This project examines how Indigenous women nonviolently resist the invisible and visible sexist and environmental politics of everyday and expanding militarization by the United States in the Marianas Archipelago. As “protectors and defenders” of their families, communities, and natural environment, CHamoru and Refalawasch women employ digital, legal, political, and spiritual resistance. Their strategies are based and sustained within ancient matriarchal systems and matrilineal genealogies and are shared across the new media platforms: Change.org, Facebook, Instagram, and YouTube.
Written as a form of academic activism and created in fluidarity (solidarity) with others writing and working for decolonization and demilitarization, this thesis is designed as politically engaged qualitative resistance (re)search and is based on critical theoretical and emancipatory conceptual frameworks. Five resistance examples from Guå’han (Guam) and five examples from the Commonwealth of the Northern Mariana Islands (CNMI) are explored through a decolonized and gendered lens, and I apply reflective and visual methodologies,
This thesis argues that the United States (US) reinforces and relies on imperial ideologies and the “protector/protected” narrative to justify everyday and expanding militarisation. Everyday militarisation is fulfilled through the continued political status as insular areas belonging to the United States federal government while expanding militarisation is justified through the Pacific pivot foreign policy carried out by the US Department of Defense in the name of national security. The invisible and visible sexist and environmental politics of everyday and expanding militarisation manifests in the communities “along the fenceline” and within the “support economies” that surround military installations.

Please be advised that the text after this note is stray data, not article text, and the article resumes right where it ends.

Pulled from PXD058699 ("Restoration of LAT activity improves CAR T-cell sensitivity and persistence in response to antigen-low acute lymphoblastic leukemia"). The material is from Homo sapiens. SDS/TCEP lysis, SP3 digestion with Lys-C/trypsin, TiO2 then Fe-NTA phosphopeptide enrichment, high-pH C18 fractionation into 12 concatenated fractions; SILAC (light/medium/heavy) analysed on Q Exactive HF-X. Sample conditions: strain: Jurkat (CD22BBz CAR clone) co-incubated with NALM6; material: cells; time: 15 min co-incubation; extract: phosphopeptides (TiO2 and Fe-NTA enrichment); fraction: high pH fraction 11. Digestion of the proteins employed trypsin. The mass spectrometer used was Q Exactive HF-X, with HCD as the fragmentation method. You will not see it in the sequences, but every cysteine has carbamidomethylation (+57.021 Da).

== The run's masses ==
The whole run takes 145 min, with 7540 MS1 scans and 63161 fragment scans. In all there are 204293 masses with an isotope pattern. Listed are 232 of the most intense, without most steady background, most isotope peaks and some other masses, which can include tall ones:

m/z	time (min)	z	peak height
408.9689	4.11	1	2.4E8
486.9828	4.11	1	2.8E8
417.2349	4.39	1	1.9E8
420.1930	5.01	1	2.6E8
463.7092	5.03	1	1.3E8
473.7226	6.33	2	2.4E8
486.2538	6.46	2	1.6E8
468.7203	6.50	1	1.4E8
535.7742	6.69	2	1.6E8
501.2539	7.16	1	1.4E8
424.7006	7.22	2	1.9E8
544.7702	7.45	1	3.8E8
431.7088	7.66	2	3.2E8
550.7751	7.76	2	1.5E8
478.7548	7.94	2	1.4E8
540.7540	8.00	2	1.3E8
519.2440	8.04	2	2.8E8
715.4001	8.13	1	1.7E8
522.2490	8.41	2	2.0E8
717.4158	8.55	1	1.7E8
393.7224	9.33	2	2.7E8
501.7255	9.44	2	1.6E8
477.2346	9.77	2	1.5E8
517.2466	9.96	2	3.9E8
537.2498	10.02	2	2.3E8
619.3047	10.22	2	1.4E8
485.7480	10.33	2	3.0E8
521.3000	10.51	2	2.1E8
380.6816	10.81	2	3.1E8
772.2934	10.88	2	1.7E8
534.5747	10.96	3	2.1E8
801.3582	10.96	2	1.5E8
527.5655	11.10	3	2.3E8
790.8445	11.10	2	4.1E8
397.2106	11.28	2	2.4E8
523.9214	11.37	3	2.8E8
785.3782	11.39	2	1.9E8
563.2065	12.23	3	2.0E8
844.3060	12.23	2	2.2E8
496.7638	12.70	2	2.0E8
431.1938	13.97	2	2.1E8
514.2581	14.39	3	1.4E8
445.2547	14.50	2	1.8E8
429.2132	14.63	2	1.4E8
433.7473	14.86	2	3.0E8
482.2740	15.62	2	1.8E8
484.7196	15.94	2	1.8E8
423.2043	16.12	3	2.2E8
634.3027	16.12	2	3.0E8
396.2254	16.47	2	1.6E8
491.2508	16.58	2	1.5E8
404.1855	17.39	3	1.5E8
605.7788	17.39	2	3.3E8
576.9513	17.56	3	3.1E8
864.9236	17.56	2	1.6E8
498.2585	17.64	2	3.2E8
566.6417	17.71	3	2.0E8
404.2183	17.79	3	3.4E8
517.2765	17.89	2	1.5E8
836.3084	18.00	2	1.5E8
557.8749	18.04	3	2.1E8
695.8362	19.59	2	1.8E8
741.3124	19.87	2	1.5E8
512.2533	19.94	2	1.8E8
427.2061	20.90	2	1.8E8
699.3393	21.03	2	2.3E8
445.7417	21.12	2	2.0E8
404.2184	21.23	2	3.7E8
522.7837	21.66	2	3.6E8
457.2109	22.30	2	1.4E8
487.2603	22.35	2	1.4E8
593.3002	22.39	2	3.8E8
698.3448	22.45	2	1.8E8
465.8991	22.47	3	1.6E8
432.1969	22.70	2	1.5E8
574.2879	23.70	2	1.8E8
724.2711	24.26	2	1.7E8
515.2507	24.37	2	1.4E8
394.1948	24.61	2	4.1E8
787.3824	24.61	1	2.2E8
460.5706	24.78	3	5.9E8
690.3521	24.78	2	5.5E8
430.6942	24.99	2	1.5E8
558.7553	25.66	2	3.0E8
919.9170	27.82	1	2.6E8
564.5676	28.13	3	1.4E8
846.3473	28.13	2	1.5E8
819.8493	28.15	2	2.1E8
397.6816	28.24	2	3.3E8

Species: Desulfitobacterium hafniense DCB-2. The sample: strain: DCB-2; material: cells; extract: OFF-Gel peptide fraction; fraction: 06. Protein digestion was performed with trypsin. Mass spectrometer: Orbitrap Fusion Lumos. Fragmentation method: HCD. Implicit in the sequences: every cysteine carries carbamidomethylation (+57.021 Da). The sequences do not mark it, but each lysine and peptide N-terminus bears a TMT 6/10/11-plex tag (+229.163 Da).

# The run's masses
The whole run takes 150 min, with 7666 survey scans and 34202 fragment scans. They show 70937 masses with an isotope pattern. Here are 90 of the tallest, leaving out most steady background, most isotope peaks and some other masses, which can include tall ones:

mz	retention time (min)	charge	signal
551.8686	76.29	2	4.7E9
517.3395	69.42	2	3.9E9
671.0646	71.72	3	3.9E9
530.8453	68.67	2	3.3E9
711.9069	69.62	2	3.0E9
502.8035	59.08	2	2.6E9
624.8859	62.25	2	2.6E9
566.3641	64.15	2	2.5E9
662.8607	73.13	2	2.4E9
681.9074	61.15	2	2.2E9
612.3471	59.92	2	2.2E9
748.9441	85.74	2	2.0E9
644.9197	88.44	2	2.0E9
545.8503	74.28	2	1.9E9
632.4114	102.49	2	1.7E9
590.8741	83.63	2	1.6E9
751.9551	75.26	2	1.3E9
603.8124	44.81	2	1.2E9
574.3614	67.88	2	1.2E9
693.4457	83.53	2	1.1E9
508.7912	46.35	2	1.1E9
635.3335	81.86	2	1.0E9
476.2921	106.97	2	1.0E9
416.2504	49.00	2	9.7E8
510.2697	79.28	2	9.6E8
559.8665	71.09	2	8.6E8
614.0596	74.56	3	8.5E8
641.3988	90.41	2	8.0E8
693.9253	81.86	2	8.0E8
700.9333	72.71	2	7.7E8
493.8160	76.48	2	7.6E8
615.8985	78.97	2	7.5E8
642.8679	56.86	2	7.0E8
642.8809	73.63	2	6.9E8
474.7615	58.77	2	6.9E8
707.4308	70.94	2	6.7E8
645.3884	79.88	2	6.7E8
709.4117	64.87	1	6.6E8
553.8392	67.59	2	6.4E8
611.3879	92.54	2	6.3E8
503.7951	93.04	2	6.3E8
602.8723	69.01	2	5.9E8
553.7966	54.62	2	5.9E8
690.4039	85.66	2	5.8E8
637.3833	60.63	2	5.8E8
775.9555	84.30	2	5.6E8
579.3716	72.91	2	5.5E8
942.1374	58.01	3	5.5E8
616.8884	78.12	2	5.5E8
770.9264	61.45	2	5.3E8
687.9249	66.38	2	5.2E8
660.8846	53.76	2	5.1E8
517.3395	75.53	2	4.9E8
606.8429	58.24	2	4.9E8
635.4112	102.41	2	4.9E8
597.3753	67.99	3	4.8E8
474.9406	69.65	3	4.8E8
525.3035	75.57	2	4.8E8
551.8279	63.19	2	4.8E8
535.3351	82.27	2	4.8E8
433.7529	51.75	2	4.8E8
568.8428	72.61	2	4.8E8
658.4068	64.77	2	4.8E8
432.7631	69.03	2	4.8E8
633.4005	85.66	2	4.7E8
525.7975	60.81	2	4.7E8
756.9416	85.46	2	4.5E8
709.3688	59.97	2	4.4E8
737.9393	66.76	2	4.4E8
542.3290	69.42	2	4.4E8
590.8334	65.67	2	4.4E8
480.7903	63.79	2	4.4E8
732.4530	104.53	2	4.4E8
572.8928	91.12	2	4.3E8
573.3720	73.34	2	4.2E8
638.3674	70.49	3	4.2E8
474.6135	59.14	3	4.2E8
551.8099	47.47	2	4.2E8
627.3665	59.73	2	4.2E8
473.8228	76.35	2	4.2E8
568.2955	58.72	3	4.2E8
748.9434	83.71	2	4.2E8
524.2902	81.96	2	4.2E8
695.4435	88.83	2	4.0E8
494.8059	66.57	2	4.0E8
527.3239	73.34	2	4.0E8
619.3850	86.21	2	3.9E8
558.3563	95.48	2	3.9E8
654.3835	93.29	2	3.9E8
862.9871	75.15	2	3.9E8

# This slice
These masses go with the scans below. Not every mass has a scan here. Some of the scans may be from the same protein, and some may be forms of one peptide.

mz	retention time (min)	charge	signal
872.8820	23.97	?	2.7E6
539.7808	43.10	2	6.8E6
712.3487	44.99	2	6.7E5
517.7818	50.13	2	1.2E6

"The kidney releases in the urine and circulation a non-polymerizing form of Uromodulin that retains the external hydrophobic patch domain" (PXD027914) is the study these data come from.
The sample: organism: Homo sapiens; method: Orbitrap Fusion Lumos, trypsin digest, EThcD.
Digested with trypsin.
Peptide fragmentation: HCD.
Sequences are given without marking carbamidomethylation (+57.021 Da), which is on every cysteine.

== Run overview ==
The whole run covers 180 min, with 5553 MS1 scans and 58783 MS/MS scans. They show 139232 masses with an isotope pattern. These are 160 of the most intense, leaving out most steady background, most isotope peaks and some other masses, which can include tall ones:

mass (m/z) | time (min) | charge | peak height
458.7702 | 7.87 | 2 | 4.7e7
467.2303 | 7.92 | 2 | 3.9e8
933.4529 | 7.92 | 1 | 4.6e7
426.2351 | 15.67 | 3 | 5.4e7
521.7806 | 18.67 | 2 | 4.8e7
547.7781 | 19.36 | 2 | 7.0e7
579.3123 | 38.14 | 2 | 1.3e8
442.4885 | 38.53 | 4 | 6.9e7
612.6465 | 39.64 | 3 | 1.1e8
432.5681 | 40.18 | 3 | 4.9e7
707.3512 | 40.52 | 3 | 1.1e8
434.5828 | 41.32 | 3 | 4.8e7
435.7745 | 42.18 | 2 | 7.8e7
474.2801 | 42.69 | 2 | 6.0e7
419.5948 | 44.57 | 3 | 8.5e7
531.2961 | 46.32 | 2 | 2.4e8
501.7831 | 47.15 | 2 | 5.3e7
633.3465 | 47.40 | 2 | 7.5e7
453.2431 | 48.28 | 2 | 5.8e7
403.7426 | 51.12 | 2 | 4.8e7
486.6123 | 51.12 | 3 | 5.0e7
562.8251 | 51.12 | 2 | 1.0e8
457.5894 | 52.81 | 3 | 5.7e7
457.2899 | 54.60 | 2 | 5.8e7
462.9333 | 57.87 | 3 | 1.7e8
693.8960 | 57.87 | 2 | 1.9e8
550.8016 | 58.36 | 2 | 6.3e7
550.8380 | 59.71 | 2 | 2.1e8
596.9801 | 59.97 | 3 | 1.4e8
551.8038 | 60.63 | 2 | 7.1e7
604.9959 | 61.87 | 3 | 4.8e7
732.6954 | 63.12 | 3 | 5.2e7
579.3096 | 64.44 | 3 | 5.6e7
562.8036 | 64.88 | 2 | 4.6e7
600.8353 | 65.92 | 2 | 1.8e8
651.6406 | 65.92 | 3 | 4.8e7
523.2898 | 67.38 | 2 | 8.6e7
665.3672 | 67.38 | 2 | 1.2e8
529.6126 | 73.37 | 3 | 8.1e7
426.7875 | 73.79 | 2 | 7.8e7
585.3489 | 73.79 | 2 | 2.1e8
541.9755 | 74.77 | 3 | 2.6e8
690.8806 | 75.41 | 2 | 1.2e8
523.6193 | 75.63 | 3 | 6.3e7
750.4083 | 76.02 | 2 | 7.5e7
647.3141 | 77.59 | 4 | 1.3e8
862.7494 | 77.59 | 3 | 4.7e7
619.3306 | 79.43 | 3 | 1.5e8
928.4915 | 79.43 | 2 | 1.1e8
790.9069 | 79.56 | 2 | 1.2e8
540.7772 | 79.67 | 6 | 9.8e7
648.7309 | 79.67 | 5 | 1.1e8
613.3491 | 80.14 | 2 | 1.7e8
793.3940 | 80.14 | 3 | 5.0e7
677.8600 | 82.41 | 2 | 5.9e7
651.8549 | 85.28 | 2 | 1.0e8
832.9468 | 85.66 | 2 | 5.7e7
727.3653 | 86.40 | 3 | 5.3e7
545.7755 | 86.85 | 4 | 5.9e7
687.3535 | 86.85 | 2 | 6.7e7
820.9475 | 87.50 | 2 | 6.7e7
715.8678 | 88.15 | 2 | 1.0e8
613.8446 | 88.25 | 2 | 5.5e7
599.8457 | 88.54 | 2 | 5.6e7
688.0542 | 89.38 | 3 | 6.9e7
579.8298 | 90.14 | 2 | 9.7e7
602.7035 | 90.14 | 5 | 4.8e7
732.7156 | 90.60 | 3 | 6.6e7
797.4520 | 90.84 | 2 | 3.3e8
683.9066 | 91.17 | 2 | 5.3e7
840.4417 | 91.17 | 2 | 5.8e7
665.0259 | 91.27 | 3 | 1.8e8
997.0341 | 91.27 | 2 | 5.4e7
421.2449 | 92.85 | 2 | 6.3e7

The resistance, however, is much more complex than the local population versus the US government and military. The Marianas Archipelago has the second highest rate of US Force enlistment, and the residents are considered a “patriotic” population with US citizenship. These intricacies are addressed throughout the thesis with the women articulating that they are not “anti-military” or “anti-American.” Instead, their resistance is based on the premise that both the US federal government and the US Department of Defense must address unfulfilled commitments and abide by previous agreements.
Finally, the aim of this (re)search as resistance is to contribute by creating and disseminating open, public, accessible, shareable, understandable, and informative scholarship. Organised as a hybrid thesis, I incorporate academic and new media publications and include 43 images. In a time of US political uncertainty, women in the Marianas Archipelago continue to resist in fluidarity with others across the globe. This thesis is one snapshot of “women rising” in the Marianas Archipelago: “fanohge famalåo’an” and “fan’tachu fama’lauan” in CHamoru.
E-published version of the thesis
Frain, S. (2017). Fanohge Famalåo'an & Fan'tachu Fama'lauan: Women Rising Indigenous Resistance to Militarization in the Marianas Archipelago. Doctor of Philosophy thesis, University of Otago. Available from http://hdl.handle.net/10523/7486